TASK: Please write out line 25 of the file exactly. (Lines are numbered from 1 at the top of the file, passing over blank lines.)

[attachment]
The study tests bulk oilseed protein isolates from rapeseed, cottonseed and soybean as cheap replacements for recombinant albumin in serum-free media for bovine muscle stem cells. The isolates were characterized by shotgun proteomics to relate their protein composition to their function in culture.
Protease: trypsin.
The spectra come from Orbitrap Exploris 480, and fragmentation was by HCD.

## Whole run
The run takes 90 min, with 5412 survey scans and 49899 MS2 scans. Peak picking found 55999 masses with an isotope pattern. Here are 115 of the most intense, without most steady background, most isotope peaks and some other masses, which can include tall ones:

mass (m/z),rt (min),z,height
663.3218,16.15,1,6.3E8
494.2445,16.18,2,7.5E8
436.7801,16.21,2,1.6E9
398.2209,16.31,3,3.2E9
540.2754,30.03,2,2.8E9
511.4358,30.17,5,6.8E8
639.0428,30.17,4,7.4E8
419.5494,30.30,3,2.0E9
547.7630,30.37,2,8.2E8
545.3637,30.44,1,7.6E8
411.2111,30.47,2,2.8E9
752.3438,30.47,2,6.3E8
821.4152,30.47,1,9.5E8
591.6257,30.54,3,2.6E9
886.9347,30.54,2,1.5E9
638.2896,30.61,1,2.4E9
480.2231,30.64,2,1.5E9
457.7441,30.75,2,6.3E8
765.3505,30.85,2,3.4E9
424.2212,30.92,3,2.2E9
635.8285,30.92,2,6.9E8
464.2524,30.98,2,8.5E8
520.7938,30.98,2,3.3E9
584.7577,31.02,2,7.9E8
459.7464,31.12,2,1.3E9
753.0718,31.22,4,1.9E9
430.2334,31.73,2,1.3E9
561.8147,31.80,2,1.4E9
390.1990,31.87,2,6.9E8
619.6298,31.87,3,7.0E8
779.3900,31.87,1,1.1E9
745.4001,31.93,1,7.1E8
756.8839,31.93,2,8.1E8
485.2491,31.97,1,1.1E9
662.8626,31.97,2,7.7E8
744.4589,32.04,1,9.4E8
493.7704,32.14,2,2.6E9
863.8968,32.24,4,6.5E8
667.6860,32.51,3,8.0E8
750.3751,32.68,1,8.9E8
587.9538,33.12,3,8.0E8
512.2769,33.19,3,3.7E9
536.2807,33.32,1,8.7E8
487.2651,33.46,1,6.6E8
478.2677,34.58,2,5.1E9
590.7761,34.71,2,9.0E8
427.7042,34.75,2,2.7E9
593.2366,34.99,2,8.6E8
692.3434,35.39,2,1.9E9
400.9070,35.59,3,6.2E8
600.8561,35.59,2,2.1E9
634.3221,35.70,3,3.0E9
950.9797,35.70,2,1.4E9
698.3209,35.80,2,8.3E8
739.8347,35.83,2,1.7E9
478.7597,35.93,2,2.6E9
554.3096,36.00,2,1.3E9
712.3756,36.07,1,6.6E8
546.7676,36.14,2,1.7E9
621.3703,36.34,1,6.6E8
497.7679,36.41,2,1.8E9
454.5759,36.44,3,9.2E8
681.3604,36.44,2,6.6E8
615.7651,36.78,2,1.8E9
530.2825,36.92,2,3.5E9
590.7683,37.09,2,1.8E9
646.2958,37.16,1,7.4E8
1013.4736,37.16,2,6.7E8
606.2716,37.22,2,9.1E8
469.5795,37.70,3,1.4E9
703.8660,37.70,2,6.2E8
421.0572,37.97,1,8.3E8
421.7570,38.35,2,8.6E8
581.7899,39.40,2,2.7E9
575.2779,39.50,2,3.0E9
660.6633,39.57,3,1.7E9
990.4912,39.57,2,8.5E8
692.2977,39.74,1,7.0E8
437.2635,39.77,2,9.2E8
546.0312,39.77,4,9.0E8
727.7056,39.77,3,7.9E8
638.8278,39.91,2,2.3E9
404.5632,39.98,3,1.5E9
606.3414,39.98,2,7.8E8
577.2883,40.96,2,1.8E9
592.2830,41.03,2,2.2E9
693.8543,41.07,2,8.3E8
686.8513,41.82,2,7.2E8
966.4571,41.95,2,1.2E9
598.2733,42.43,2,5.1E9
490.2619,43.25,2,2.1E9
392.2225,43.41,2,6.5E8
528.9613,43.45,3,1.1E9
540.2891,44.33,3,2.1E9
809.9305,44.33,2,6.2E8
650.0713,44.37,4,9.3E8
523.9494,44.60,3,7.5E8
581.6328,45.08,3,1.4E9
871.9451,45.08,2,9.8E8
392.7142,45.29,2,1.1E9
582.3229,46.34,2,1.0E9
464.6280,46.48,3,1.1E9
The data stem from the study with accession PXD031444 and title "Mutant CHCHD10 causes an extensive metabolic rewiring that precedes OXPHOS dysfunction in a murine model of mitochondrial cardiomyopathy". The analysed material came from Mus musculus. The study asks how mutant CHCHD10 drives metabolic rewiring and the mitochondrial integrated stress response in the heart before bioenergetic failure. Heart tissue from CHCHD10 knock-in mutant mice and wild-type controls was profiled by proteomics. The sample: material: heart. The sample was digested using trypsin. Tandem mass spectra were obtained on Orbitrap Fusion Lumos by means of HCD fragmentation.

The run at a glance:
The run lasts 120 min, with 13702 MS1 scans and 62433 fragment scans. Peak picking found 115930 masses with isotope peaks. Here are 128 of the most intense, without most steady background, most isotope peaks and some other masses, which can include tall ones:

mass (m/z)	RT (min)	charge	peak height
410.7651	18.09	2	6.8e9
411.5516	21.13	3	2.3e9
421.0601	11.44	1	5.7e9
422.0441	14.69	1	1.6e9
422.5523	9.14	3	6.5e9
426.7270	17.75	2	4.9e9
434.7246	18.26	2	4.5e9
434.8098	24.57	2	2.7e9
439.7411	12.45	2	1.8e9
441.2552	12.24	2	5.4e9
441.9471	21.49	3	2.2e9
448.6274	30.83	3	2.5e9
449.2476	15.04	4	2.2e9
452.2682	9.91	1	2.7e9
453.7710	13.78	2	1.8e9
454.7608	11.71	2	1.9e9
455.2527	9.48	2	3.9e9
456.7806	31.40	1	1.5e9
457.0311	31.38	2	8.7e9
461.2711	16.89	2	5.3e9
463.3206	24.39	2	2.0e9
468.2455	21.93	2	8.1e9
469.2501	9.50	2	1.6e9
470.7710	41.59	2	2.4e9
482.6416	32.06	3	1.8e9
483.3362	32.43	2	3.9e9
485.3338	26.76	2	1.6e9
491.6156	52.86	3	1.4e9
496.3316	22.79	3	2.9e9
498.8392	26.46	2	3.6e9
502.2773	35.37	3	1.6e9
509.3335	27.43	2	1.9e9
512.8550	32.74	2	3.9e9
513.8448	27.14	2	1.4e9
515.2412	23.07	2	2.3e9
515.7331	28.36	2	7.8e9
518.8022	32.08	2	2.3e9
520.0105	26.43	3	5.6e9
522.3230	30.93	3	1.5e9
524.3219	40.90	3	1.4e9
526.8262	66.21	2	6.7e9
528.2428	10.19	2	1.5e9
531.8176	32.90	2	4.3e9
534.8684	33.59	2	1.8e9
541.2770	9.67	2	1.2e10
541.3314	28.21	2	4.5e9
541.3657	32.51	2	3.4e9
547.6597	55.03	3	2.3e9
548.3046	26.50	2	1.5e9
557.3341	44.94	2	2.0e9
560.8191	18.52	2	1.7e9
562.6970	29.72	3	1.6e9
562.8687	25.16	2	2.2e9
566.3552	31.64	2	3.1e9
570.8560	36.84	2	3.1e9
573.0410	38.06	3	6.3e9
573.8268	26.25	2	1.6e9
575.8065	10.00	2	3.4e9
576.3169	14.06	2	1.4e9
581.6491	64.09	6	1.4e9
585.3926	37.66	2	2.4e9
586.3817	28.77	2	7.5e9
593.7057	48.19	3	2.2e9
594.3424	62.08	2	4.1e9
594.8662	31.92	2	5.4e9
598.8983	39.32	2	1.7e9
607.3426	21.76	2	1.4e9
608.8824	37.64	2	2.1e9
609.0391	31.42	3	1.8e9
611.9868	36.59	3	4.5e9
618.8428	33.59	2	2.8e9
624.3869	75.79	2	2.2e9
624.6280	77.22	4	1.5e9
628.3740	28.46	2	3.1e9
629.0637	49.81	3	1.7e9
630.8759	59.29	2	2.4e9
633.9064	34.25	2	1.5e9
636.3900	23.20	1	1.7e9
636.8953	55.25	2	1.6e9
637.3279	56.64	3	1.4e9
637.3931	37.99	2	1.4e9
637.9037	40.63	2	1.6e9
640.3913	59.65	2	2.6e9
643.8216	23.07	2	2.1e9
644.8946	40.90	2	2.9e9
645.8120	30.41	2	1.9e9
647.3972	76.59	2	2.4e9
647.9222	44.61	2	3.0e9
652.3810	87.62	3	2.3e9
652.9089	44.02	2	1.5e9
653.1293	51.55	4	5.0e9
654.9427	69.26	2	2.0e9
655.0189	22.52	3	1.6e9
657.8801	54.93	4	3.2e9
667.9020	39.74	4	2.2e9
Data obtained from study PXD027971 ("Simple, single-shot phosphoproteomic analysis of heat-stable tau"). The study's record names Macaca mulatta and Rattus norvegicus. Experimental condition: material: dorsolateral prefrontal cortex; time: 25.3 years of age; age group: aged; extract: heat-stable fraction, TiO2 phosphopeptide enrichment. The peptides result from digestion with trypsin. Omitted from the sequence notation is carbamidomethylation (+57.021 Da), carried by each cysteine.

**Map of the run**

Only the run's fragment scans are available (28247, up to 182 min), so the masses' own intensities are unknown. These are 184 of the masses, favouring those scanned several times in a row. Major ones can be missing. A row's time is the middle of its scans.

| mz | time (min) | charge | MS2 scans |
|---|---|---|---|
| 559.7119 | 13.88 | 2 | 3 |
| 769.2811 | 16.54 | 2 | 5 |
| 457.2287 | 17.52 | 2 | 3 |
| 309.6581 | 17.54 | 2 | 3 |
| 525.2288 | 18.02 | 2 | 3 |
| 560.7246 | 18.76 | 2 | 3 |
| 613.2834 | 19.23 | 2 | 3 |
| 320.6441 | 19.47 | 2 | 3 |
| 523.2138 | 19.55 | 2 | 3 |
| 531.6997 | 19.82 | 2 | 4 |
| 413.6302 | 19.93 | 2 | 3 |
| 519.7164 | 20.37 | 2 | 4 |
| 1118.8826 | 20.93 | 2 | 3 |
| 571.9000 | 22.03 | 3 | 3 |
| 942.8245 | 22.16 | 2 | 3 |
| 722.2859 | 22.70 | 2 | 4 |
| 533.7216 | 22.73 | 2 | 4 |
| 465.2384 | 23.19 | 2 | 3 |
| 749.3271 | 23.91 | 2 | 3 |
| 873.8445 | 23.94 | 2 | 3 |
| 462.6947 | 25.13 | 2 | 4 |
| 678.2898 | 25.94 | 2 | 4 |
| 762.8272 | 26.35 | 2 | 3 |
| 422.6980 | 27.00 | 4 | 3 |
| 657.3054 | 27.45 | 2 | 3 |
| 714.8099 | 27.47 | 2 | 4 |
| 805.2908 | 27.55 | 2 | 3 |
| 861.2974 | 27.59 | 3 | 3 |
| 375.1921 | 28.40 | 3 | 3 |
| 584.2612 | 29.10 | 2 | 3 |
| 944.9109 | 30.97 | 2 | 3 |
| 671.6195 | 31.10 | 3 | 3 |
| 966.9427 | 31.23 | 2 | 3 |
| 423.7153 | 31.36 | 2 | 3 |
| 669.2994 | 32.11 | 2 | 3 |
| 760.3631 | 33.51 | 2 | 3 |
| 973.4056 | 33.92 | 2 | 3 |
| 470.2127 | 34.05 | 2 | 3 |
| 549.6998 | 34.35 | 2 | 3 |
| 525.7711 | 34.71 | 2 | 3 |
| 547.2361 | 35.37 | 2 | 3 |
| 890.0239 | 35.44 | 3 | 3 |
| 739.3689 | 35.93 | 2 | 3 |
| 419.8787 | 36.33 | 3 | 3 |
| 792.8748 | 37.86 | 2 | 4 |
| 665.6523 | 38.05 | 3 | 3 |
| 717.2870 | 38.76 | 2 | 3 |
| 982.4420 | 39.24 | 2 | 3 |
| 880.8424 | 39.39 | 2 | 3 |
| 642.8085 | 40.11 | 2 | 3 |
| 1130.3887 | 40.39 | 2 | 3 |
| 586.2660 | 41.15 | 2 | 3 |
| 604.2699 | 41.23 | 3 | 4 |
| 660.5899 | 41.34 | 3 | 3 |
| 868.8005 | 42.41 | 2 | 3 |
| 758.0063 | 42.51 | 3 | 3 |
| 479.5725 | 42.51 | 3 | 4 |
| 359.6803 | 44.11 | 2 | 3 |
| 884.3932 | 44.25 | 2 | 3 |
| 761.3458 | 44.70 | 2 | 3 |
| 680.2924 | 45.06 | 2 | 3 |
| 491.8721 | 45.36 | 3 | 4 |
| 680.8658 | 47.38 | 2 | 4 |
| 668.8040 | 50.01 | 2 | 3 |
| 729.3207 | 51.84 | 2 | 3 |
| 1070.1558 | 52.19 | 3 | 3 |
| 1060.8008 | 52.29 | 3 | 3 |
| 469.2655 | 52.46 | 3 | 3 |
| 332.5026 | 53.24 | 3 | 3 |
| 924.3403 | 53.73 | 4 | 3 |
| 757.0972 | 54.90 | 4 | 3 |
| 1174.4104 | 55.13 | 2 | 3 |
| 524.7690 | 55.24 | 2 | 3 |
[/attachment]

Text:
765.3505,30.85,2,3.4E9